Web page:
Covert racism lives on in schools, says academic
Ann Phoenix, of London's Institute of Education, said some pupils were disadvantaged by low expectations, sometimes from teachers who were "avowedly anti-racist".
"People talk about teacher racism disappearing but that is not true," she told The TES. "It is still there but often unrecognised by teachers themselves."
Professor Phoenix's view is based on her own research, which has involved talking to pupils in schools, and studies by other academics.
Progress had been made, she said, as overt racism was less common and the performance of ethnic minority pupils had improved. But she feared improvement for some groups had been too slow, pointing to research by her colleague Professor David Gillborn, which suggested that on current trends the "black-white" attainment gap would not close until 2054.
Professor Phoenix said: "One has to ask, 'Why does it continue?'"
Last year, a government report said there was "largely unwitting, but systematic racial discrimination" in schools.
Professor Phoenix, who tackled the issue during the annual King's College Education Lecture this month said teacher racism could take many forms. "Some of the overt examples of racism that existed in the 1960s and 1970s would be extremely rare now, apart from in some private schools maybe, but not in state schools," she said.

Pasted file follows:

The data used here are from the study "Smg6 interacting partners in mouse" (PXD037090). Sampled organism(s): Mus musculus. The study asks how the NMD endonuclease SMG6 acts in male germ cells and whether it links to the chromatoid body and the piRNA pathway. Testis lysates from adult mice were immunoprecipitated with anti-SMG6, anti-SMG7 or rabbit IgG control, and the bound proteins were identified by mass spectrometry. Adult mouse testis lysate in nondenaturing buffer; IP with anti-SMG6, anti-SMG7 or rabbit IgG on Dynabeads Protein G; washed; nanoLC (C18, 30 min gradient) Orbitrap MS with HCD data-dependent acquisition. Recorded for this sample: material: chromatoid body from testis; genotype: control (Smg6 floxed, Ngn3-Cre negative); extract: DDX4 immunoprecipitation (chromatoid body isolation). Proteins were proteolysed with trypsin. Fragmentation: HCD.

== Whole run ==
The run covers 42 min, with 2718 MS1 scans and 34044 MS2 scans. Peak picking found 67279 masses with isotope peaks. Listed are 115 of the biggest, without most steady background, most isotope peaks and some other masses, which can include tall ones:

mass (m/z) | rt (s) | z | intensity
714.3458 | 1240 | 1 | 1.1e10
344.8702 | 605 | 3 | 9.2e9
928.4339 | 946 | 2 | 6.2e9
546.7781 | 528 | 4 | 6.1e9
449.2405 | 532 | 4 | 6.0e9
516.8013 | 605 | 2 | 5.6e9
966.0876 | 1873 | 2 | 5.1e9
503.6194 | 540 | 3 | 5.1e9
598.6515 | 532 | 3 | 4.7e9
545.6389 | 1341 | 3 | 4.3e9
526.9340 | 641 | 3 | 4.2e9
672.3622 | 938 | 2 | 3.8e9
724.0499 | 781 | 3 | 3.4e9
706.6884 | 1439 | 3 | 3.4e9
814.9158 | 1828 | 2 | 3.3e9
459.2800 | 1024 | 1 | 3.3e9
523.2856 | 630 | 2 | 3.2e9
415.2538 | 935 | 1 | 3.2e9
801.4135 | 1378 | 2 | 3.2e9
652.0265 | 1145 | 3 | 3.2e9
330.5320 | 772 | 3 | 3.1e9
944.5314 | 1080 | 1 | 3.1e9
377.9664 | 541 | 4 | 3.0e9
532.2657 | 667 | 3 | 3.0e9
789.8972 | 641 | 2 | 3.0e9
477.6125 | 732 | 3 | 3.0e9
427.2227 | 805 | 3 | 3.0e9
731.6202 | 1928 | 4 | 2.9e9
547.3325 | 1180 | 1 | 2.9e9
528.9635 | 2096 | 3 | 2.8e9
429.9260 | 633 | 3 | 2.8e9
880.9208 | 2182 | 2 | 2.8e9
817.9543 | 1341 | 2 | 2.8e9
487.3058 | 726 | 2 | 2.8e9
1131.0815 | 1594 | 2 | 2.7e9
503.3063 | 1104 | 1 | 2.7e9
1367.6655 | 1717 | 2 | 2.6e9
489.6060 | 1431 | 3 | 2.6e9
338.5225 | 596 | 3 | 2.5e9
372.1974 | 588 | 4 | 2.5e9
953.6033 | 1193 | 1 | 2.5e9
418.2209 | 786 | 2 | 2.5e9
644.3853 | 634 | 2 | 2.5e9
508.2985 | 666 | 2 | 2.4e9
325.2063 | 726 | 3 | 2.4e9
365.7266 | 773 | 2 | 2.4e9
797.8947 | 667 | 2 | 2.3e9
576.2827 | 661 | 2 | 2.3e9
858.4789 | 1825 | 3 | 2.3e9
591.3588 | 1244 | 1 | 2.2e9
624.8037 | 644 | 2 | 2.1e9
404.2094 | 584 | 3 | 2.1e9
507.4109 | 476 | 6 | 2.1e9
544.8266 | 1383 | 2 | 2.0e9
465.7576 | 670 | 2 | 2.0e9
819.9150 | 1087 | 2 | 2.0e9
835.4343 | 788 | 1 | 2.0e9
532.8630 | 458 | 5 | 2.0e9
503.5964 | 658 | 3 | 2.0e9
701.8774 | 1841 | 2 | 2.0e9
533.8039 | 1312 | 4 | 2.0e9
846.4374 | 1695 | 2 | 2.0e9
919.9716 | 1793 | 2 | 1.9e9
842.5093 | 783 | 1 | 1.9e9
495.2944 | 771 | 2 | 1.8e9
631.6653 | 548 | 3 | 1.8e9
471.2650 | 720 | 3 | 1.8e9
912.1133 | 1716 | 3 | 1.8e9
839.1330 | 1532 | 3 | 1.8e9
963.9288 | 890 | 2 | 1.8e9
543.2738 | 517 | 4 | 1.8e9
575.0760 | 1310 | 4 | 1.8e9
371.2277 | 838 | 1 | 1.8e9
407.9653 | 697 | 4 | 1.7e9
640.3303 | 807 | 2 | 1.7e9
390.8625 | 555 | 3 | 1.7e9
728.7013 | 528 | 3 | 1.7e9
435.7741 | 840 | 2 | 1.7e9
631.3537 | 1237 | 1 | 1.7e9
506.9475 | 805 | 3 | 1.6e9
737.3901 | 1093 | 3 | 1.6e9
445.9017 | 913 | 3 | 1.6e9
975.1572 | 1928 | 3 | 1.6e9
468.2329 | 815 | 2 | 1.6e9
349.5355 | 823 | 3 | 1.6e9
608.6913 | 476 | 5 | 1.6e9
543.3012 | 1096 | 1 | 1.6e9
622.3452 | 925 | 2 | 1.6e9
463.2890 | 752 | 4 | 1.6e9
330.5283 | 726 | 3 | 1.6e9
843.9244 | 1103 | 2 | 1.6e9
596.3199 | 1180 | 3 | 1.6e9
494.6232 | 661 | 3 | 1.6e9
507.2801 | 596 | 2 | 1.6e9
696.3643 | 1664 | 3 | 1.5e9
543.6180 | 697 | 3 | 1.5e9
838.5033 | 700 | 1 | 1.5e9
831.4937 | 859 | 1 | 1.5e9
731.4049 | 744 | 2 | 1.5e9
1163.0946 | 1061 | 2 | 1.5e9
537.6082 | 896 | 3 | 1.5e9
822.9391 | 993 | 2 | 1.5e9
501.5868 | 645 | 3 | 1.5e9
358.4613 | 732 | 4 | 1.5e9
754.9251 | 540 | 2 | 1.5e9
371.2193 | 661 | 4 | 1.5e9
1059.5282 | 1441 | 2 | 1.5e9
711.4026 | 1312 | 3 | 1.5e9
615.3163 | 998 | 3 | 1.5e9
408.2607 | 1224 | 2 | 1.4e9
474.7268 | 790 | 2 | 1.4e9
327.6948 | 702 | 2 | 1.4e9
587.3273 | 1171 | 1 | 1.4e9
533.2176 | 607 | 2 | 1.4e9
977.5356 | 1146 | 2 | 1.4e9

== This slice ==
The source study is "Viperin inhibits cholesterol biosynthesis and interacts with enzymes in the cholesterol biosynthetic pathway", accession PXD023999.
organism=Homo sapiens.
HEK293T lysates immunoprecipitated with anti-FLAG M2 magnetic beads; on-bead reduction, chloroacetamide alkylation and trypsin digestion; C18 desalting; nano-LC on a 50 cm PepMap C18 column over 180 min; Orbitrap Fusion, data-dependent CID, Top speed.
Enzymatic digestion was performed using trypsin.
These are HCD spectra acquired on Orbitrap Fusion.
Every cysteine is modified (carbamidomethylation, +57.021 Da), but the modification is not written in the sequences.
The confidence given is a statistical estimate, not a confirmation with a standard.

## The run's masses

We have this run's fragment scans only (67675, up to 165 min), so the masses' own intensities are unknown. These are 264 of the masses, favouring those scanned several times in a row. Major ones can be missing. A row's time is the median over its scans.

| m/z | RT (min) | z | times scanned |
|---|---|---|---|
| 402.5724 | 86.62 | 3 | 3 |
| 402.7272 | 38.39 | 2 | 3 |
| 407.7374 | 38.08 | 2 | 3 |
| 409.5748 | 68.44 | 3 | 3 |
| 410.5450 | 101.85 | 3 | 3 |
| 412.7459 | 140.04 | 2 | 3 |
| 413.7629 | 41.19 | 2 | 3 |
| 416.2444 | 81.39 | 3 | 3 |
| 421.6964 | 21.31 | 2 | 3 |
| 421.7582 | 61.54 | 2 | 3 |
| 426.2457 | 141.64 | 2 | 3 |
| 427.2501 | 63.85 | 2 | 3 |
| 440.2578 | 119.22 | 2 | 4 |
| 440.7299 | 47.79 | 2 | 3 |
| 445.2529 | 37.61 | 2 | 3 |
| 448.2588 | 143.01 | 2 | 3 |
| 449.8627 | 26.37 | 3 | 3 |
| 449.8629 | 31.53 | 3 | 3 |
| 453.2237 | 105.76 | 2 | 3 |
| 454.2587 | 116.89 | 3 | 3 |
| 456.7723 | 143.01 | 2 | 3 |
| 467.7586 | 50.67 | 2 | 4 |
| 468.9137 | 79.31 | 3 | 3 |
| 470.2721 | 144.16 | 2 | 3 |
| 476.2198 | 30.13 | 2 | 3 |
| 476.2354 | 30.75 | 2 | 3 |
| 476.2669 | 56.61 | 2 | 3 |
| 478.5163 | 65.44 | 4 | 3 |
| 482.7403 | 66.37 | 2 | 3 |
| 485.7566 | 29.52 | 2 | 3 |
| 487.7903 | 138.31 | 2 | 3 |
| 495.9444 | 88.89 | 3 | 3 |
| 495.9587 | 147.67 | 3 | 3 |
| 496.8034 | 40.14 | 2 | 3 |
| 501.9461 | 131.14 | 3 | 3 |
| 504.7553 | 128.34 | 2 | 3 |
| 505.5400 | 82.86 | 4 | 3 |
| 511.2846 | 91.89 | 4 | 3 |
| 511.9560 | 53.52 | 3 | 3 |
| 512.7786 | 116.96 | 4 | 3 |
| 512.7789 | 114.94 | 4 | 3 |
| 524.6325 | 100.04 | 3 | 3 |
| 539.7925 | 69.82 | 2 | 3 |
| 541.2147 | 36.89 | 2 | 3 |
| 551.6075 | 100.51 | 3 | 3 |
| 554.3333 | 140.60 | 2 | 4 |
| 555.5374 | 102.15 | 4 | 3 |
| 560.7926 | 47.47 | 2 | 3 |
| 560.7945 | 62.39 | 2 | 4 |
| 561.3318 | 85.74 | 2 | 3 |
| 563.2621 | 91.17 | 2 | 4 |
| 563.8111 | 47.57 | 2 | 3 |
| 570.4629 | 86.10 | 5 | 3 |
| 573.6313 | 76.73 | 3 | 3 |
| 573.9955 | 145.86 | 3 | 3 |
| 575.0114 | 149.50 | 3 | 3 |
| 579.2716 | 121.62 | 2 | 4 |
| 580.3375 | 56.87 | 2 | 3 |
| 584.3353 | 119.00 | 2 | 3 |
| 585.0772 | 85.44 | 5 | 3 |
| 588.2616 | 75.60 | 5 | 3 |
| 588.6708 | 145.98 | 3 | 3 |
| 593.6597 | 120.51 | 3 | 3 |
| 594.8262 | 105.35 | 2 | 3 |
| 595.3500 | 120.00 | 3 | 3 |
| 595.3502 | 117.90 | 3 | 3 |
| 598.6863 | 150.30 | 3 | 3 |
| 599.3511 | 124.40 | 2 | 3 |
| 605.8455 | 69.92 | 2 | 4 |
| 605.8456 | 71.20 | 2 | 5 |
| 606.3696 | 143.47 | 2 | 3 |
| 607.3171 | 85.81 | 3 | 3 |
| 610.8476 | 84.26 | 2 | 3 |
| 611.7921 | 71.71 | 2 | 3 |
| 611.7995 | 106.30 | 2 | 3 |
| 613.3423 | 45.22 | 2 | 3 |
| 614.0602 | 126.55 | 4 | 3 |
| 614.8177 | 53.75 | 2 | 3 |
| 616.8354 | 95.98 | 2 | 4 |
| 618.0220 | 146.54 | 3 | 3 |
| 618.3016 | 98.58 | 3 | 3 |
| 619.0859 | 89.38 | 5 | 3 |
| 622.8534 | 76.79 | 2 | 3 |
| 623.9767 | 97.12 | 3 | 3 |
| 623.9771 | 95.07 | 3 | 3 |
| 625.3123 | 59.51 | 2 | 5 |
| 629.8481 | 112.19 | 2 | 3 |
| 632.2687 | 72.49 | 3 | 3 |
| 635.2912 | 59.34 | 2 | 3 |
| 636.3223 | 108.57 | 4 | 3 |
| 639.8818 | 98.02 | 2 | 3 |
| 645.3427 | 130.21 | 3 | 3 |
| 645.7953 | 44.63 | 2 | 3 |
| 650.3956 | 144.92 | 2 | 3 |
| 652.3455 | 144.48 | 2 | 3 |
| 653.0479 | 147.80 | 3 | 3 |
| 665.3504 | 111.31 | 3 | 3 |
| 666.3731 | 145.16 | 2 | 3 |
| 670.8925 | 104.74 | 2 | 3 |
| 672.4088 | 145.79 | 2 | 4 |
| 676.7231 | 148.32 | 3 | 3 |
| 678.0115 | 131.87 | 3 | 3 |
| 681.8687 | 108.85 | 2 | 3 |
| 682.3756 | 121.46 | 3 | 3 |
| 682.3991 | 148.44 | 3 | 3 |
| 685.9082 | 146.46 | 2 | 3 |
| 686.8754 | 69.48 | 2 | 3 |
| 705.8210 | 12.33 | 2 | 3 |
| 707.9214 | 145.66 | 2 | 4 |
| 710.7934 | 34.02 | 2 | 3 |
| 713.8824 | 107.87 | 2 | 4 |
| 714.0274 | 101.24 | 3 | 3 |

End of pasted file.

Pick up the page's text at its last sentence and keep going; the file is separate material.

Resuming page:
Today, less obvious examples, such as teachers being afraid to confront older black boys, were likely. In other cases, it could be as subtle as teachers' attitudes when pupils did not hand in homework.
"With some pupils, it might be demanded, and with others they might be very nice about it," she said.
Professor Phoenix said pupils could build up resilience to the problem by being confident in their skills, being determined to reach a goal or be the best, by knowing that their success was not impossible, and by having someone championing them.
Mary Bousted, general secretary of the Association of Teachers and Lecturers, said the test performance of some ethnic minority pupils was a concern.
"But rather than putting the blame on teachers who do very good jobs, let's do more to support those working in multicultural schools and more to reach out to different community groups," she said.